Midodrine is being increasingly used as the oral vasopressor of choice, based largely on its allied use in the outpatient setting for orthostatic hypotension. Apart from mild side effects, it appears safe. 1 The question remains inconveniently unanswered, which is whether it actually works. Several smaller trials in intensive care participants have interrogated the hypothesis. The randomised controlled MIDAS trial, 2 providing high dose 20 mg three times a day, did not show any reduction in duration of intravenous vasopressors, but demonstrated potential efficacy and benefit in a subgroup of patients with epidural-related hypotension. This was replicated in a pilot randomised controlled trial that used a 10 mg dose. 3 A case–control study comparing patients “stuck” on low dose vasopressors, who had received midodrine off label by their treating clinicians did not show any difference between midodrine and placebo. 4 Furthermore, a retrospective cohort study looking at post-cardiac surgery hypotension suggested that midodrine may have been associated with harm. 5 Trials based on the ward environment with the aim of allowing mobilisation without hypotension have also had limited success to date. A randomised control trial of midodrine 5 mg versus placebo before mobilisation in postoperative hip arthroplasty patients failed to reduce orthostatic hypotension with mobilisation, whereas a pilot change of practice study did find 10 mg to have a significant systolic blood pressure response. 6, 7

Faced with these results, there are several possible avenues to explore. One may argue that the dosing regimens have not been optimal and that a 4–6 hourly dosing regimen may be more efficacious. A responsive dosing protocol (where the dose provided is dependent on the patient’s blood pressure) is another strategy. An alternative argument is that patient selection has been the issue, since many of the patients in the trials have had heterogenous causes of hypotension, and a more targeted approach may be of benefit (such as the epidural-related hypotension group).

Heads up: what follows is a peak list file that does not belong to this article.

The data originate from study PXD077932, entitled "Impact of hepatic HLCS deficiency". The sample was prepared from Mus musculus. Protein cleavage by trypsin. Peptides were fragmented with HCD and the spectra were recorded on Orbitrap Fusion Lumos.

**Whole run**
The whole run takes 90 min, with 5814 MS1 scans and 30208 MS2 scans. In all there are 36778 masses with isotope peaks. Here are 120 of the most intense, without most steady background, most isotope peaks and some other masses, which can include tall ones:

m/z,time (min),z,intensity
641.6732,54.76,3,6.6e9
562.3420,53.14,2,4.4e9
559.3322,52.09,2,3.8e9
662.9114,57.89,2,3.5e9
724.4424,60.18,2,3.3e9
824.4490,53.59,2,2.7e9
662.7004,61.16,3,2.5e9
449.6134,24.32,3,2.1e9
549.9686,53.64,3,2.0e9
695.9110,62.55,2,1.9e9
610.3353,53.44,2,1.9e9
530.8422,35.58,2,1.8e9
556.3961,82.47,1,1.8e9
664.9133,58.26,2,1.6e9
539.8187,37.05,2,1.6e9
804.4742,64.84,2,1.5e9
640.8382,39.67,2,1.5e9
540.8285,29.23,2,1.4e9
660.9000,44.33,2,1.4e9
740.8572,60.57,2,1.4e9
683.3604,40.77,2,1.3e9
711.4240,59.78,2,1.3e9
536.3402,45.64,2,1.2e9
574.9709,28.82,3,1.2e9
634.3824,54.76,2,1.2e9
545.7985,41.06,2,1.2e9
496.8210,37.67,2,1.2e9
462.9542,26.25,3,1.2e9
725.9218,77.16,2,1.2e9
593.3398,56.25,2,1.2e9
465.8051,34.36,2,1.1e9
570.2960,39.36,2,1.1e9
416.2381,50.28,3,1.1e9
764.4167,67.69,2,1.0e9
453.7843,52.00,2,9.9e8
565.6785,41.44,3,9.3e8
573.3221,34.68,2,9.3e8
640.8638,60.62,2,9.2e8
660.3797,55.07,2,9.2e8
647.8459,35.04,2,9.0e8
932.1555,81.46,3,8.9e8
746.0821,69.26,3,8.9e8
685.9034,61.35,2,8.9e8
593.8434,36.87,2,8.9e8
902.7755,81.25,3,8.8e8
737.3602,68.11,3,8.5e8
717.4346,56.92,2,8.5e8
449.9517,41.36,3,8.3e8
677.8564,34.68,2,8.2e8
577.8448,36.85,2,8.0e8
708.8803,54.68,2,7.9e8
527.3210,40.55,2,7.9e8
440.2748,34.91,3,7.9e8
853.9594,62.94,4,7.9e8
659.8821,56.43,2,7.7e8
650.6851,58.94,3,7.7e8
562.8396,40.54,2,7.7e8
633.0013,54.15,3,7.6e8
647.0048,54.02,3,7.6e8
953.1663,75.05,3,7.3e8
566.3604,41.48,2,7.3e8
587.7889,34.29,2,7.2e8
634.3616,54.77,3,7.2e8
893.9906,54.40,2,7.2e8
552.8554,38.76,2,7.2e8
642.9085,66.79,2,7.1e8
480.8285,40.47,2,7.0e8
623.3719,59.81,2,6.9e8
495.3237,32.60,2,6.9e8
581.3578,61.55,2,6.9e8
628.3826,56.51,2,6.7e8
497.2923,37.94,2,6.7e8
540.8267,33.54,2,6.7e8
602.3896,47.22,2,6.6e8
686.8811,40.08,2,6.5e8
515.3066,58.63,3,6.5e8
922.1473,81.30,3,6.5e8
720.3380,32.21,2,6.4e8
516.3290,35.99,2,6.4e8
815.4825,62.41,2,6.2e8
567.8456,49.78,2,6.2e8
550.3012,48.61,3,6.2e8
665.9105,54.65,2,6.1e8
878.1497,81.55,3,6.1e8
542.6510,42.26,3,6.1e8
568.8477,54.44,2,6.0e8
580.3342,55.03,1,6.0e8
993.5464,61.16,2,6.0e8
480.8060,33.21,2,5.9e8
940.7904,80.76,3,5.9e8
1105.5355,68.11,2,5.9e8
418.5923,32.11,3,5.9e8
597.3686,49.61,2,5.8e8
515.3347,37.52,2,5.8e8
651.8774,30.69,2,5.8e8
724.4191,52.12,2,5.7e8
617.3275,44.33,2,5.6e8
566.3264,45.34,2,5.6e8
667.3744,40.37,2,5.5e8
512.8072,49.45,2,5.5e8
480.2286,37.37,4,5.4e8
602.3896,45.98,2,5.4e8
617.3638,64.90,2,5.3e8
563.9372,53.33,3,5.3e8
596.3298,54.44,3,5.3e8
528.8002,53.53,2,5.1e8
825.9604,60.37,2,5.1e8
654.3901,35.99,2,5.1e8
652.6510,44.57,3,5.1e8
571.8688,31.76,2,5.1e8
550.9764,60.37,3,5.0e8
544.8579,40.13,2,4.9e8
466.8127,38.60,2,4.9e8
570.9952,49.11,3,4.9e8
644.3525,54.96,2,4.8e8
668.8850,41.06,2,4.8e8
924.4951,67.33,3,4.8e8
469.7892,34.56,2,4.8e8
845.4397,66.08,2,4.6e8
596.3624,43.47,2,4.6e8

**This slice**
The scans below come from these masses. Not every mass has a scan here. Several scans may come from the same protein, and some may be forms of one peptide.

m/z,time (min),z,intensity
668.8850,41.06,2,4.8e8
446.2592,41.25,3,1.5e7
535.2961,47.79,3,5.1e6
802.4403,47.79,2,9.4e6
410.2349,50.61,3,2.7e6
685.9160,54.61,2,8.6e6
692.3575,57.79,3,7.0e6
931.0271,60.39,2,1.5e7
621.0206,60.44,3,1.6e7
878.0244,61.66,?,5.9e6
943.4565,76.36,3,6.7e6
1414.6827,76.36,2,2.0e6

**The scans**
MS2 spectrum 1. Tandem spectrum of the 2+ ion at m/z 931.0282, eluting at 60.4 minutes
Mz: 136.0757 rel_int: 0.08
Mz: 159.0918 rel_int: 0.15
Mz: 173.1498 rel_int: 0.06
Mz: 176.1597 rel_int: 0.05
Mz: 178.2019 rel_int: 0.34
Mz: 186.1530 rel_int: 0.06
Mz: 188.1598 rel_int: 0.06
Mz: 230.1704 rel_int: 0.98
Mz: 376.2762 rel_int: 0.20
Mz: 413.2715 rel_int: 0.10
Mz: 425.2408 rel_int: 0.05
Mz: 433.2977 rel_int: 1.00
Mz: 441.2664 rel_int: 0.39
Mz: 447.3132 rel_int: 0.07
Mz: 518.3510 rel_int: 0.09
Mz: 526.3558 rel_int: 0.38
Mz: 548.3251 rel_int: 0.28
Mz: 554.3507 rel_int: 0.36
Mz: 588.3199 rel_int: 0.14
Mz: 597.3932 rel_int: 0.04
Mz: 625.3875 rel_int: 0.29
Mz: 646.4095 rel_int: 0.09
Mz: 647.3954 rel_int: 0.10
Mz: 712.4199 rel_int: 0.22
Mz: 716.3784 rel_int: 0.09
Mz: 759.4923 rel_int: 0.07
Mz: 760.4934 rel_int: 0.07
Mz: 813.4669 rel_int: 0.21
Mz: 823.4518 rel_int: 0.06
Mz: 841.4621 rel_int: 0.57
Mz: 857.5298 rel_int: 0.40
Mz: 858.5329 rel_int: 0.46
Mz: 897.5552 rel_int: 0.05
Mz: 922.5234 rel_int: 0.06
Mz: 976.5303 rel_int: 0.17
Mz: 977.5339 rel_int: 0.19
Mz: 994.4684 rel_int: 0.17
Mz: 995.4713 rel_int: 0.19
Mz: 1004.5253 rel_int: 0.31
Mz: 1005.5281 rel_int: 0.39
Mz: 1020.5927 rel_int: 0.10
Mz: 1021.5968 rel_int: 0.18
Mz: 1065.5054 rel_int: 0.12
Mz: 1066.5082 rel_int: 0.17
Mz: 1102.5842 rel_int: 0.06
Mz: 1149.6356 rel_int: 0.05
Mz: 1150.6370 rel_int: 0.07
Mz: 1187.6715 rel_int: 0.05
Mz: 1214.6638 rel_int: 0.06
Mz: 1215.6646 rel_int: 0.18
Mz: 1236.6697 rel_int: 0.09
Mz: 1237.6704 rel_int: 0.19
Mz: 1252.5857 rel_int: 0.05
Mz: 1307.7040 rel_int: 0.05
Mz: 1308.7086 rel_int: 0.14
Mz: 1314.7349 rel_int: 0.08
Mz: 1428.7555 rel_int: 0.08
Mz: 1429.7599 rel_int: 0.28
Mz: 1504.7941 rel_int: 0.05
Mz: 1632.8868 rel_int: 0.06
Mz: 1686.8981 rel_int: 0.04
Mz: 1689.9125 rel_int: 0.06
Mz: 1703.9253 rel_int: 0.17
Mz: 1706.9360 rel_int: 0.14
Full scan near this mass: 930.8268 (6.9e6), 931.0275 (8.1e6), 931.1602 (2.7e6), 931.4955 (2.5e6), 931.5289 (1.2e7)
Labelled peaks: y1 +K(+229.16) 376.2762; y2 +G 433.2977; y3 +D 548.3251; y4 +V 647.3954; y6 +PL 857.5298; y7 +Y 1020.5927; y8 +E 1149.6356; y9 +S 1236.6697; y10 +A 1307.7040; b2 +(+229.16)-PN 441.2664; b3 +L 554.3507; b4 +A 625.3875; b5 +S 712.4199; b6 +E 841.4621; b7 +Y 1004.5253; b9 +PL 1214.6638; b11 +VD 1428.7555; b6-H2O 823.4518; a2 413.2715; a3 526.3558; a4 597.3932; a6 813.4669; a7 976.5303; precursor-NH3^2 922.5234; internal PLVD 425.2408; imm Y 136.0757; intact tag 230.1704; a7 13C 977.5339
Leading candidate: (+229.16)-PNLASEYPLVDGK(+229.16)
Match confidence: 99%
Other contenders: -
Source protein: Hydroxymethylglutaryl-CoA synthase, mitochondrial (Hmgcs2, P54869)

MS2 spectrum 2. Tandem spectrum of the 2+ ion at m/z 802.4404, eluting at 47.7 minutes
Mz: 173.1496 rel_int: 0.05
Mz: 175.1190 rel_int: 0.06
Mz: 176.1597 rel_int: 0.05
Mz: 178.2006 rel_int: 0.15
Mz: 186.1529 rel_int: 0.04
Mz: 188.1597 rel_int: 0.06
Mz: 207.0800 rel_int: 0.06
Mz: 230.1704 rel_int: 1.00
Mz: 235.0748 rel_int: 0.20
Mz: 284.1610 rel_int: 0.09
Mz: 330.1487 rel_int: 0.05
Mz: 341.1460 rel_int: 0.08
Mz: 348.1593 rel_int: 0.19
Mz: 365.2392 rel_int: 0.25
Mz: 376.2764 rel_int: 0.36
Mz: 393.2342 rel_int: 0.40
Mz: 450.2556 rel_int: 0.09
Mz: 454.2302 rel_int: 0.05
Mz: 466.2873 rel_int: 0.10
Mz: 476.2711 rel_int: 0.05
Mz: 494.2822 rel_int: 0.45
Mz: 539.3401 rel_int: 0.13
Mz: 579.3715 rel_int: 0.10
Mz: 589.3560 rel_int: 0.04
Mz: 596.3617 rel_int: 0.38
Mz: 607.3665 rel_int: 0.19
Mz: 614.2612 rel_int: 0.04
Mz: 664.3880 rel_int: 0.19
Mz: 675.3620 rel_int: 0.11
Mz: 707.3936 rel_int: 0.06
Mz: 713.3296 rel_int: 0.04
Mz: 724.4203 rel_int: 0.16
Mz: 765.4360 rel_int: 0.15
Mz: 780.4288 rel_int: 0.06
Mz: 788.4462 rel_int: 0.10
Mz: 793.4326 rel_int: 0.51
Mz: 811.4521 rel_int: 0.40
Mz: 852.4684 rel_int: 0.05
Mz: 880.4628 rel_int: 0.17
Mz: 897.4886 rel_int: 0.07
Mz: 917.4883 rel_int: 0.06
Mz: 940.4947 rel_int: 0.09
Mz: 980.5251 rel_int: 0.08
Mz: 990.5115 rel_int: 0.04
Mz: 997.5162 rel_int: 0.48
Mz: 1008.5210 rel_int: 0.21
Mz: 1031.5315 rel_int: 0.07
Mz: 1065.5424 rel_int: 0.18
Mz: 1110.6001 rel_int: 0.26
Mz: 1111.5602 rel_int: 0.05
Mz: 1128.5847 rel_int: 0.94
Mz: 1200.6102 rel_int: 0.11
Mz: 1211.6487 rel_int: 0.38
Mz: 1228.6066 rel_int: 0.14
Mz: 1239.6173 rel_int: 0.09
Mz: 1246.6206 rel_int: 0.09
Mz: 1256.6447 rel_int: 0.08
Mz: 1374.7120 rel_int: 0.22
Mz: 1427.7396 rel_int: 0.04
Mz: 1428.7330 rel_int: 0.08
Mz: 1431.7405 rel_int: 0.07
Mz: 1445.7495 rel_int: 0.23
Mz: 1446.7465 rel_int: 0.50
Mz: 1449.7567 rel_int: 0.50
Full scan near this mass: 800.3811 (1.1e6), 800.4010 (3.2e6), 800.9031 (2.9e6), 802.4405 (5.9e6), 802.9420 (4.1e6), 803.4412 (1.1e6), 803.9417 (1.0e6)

Alternatively, we could stop investigating midodrine and look for other agents. Dopamine has gone out of fashion, but many hospitals still allow it to be infused on the ward, it is relatively safe, and can be an effective way of boosting blood pressure. Oral agents such as droxidopa or pyridostigmine are alternate targets that are often combined with midodrine when treating refractory orthostatic hypotension. 8

A final suggestion may be that, in patients without evidence of tissue hypoperfusion, asymptomatic hypotension carries no consequences. The 65 trial suggested that a mean arterial pressure of 60 mmHg was not harmful in older patients with vasodilatory hypotension. 9 This may be the hardest path for us to follow, as doing nothing is a challenge for clinicians. Perhaps in the future, non-invasive monitoring devices will reduce in cost and could provide better monitoring of patients on the ward, allowing us to relax or individualise haemodynamic targets. 10 Or it may be these same monitoring advances will allow us to have more confidence in permitting extension of typically critical care treatments beyond the borders of intensive care.

So where can we go from here? There remains a need for greater understanding of the types of patients and their pathophysiology that will potentially glean a benefit from midodrine or indeed other oral hypertensive choices. The mechanisms of persistent hypotension would seem to differ considerably between different aetiologies, and predictive enrichment with mechanistic underpinning could move this question forward. Furthermore, we do not have good data on the prevalence of patients who could benefit from an oral vasopressor to examine the benefits of reduced or avoided ICU length of stay, and central venous or arterial catheterisation. Without a good understanding of the scope, the pathobiology, and a better handle of interventional efficacy, this question will continue to meander with somewhat disappointing inertia. Ideally, investigative utilisation of enrichment strategies, mechanistic studies shedding more physiological understanding, and an exploration of other potential dosing regimens and agents may be needed to move this important area forward.